But the real reason they’re becoming such a hot ticket as of late is their expandability.

    You can have them installed on a battery-less system, allowing you to use solar power in real-time in your home, but the option to add a storage solution after the fact is always available.

    What Part Do Solar Charge Controllers Play?

    Batteries are fickle devices. They like stability, especially when recharging, so how does a fluctuating power source such as solar get the job done?

    Charge controllers, that’s how.

    Charge controllers are the middlemen between your panels and your battery.

    They receive the current, organize it into a stable flow, then pass it on to your battery.

    They protect your battery from both low and high voltages, whilst also preventing back-feeding, which is where power is leached from your battery during panel inactivity.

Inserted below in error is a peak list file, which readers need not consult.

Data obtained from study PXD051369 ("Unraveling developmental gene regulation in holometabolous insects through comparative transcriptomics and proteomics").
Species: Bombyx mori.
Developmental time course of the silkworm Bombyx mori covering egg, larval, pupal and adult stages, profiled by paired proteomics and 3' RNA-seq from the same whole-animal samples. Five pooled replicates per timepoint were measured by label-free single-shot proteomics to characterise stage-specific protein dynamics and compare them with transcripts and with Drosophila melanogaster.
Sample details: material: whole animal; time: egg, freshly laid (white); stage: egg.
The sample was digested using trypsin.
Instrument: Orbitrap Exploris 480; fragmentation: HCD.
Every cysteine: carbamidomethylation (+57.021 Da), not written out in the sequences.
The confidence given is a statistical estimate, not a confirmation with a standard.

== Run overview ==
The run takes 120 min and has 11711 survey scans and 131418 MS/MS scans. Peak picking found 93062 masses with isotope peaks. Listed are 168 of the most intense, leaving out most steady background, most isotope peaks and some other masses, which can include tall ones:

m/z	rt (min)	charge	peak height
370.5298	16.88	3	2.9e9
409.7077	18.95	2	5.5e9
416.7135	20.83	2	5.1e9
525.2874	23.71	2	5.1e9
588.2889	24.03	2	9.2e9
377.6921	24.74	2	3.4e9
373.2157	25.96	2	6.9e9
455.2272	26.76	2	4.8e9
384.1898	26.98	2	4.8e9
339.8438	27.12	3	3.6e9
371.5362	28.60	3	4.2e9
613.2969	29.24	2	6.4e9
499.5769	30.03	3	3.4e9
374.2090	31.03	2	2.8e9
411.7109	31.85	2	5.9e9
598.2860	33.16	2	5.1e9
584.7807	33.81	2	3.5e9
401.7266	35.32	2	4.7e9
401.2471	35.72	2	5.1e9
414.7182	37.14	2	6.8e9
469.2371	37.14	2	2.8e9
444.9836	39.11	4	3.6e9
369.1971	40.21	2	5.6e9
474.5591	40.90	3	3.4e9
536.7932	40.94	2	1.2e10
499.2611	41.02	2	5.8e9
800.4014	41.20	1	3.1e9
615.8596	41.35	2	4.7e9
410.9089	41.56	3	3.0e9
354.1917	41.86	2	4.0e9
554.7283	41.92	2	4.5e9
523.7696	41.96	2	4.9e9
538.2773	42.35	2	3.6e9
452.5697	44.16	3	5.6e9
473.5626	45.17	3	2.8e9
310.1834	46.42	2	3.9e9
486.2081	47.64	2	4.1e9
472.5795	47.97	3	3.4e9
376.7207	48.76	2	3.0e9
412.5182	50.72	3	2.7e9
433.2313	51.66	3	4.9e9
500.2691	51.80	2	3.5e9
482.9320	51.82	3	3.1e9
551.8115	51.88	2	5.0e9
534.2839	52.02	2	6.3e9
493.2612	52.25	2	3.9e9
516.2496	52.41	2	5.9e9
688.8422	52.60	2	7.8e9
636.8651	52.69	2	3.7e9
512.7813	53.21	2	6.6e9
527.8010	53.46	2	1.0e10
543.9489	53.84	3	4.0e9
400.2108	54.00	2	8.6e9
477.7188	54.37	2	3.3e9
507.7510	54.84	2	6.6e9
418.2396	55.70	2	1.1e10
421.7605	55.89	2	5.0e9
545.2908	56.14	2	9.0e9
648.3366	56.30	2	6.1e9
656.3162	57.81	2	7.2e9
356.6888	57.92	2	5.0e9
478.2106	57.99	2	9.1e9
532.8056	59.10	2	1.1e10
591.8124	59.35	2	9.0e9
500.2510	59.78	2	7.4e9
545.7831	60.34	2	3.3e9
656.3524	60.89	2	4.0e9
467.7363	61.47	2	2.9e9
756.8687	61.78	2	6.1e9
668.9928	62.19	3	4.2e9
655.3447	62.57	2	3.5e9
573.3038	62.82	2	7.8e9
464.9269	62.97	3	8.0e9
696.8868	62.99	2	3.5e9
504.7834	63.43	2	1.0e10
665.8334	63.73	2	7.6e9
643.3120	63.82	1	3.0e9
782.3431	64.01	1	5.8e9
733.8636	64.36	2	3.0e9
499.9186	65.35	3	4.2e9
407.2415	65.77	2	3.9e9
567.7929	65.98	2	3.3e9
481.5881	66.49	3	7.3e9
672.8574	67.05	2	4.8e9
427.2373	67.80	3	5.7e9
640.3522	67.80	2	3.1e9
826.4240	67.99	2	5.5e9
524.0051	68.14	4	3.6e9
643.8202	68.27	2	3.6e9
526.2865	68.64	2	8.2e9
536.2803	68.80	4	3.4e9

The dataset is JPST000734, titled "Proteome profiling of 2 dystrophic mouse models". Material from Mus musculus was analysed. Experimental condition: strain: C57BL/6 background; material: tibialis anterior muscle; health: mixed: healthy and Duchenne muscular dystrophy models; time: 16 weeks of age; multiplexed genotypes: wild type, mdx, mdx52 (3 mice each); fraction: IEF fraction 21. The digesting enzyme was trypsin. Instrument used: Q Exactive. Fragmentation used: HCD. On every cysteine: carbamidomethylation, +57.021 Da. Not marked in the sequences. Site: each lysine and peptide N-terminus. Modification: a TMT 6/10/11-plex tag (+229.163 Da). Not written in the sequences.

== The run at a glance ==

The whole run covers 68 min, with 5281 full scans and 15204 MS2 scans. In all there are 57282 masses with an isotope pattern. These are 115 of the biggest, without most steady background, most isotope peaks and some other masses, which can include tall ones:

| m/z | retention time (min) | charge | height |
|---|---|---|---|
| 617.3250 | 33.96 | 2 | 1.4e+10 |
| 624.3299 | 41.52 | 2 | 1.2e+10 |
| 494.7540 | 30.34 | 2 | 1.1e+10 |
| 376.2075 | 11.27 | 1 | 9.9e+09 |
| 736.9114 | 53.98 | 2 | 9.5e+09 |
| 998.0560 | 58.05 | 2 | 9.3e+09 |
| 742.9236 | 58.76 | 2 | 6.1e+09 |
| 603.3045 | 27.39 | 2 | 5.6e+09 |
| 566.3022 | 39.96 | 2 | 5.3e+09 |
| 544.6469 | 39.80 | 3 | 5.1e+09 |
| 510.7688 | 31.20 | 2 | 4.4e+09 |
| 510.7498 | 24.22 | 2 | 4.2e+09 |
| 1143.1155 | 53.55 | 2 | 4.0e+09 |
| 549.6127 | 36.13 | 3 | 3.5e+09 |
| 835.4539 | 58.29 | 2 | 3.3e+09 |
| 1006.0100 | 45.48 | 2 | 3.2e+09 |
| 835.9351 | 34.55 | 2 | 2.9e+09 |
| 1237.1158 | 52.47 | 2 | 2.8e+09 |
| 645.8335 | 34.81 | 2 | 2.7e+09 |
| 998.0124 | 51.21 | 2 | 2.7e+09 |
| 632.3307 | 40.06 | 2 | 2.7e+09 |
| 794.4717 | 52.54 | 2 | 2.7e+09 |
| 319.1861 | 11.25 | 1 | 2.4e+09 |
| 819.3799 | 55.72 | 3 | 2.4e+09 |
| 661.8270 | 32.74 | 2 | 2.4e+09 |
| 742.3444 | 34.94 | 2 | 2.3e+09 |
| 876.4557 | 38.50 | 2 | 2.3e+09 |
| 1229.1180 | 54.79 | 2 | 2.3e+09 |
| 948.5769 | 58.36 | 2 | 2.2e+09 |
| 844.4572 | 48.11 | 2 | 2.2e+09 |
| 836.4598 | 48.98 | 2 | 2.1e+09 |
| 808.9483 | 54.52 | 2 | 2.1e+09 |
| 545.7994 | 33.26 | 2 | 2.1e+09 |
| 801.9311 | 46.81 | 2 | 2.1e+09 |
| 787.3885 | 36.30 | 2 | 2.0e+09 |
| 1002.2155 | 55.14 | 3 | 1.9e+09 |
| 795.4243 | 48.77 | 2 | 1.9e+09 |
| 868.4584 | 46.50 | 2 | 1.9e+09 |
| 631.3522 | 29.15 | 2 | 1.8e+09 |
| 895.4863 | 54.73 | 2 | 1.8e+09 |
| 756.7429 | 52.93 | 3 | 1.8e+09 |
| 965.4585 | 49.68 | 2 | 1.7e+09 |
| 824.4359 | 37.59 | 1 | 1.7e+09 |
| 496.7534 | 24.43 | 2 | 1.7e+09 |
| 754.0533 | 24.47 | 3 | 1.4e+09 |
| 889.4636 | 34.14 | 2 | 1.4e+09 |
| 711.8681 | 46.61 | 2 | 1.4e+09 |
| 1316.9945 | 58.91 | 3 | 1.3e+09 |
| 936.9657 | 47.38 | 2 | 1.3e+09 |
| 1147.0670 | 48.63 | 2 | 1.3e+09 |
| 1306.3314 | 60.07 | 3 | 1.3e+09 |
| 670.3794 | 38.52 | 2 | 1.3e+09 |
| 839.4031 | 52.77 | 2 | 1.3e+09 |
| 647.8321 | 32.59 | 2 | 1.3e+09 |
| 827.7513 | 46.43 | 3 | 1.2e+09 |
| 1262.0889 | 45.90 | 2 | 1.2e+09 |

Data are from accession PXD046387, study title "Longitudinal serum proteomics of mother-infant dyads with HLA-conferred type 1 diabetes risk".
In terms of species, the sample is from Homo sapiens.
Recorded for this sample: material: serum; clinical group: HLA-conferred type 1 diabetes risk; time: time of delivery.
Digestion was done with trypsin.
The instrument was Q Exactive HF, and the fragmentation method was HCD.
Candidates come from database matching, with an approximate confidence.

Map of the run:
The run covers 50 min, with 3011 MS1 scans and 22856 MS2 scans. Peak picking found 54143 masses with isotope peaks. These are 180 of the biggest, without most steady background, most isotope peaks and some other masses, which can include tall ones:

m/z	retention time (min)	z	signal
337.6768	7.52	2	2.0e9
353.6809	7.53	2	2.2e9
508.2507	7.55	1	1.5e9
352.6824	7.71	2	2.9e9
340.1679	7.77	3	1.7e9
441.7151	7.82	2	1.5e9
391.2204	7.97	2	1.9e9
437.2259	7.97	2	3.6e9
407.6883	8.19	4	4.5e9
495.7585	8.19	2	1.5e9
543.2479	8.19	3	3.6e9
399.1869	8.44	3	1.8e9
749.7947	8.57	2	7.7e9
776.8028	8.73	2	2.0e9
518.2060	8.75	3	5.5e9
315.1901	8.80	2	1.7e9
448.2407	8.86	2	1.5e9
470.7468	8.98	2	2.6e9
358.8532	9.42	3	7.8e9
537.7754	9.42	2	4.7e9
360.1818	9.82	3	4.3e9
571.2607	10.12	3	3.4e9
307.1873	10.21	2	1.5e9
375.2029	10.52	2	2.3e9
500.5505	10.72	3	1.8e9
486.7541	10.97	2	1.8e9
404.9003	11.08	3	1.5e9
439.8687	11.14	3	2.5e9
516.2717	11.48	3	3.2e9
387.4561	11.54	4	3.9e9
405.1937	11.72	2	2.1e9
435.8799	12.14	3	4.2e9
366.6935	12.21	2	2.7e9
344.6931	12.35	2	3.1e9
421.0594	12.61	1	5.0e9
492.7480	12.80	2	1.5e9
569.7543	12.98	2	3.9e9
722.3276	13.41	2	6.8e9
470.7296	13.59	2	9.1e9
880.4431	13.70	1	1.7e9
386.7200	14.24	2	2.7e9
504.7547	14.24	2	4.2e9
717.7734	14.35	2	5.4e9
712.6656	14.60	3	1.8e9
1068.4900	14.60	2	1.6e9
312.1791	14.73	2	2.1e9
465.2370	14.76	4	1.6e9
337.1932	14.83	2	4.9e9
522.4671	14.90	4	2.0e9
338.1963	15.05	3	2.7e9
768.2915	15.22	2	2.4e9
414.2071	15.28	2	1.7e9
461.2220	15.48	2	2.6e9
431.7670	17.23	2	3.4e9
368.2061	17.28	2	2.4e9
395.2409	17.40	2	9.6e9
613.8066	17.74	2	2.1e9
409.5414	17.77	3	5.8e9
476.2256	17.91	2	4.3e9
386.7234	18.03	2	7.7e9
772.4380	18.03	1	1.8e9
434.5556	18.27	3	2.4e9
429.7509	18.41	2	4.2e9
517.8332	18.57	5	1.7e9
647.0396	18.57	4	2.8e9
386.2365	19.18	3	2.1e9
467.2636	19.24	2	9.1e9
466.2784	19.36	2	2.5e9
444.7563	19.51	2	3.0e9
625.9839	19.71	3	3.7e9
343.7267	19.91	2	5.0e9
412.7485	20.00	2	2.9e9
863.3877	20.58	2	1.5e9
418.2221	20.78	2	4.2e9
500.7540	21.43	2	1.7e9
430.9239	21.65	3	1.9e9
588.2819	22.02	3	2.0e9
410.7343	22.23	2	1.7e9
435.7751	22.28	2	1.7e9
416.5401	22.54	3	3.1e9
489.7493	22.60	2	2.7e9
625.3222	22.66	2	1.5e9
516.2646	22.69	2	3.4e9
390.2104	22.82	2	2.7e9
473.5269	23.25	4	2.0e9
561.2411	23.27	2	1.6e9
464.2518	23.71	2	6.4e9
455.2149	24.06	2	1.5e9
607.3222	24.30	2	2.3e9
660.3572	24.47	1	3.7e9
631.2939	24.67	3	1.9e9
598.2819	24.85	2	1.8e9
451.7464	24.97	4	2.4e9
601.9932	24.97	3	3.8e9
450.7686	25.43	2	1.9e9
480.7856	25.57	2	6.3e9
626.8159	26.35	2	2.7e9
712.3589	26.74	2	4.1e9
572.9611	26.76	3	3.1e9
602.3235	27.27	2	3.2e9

If you need one, I highly recommend this EPEVER MPPT charge controller, but if you’re pulling the purse strings tight at the minute, something like the Renogy Rover will be just what the doctor ordered.

    Final Thoughts

    There you have it — solar batteries may seem like incredibly complex devices, and, to a certain extent, they are, but their function is not dissimilar to typical rechargeable batteries.

    Whereas standard battery chargers plug into a wall outlet to convert AC into DC and re-juice the attached batteries, a solar battery simply plugs into a charge controller and receives a ready-made DC current — no conversion necessary.

    The only exception to this would be AC coupled systems in which the current has to be converted twice before it reaches the battery.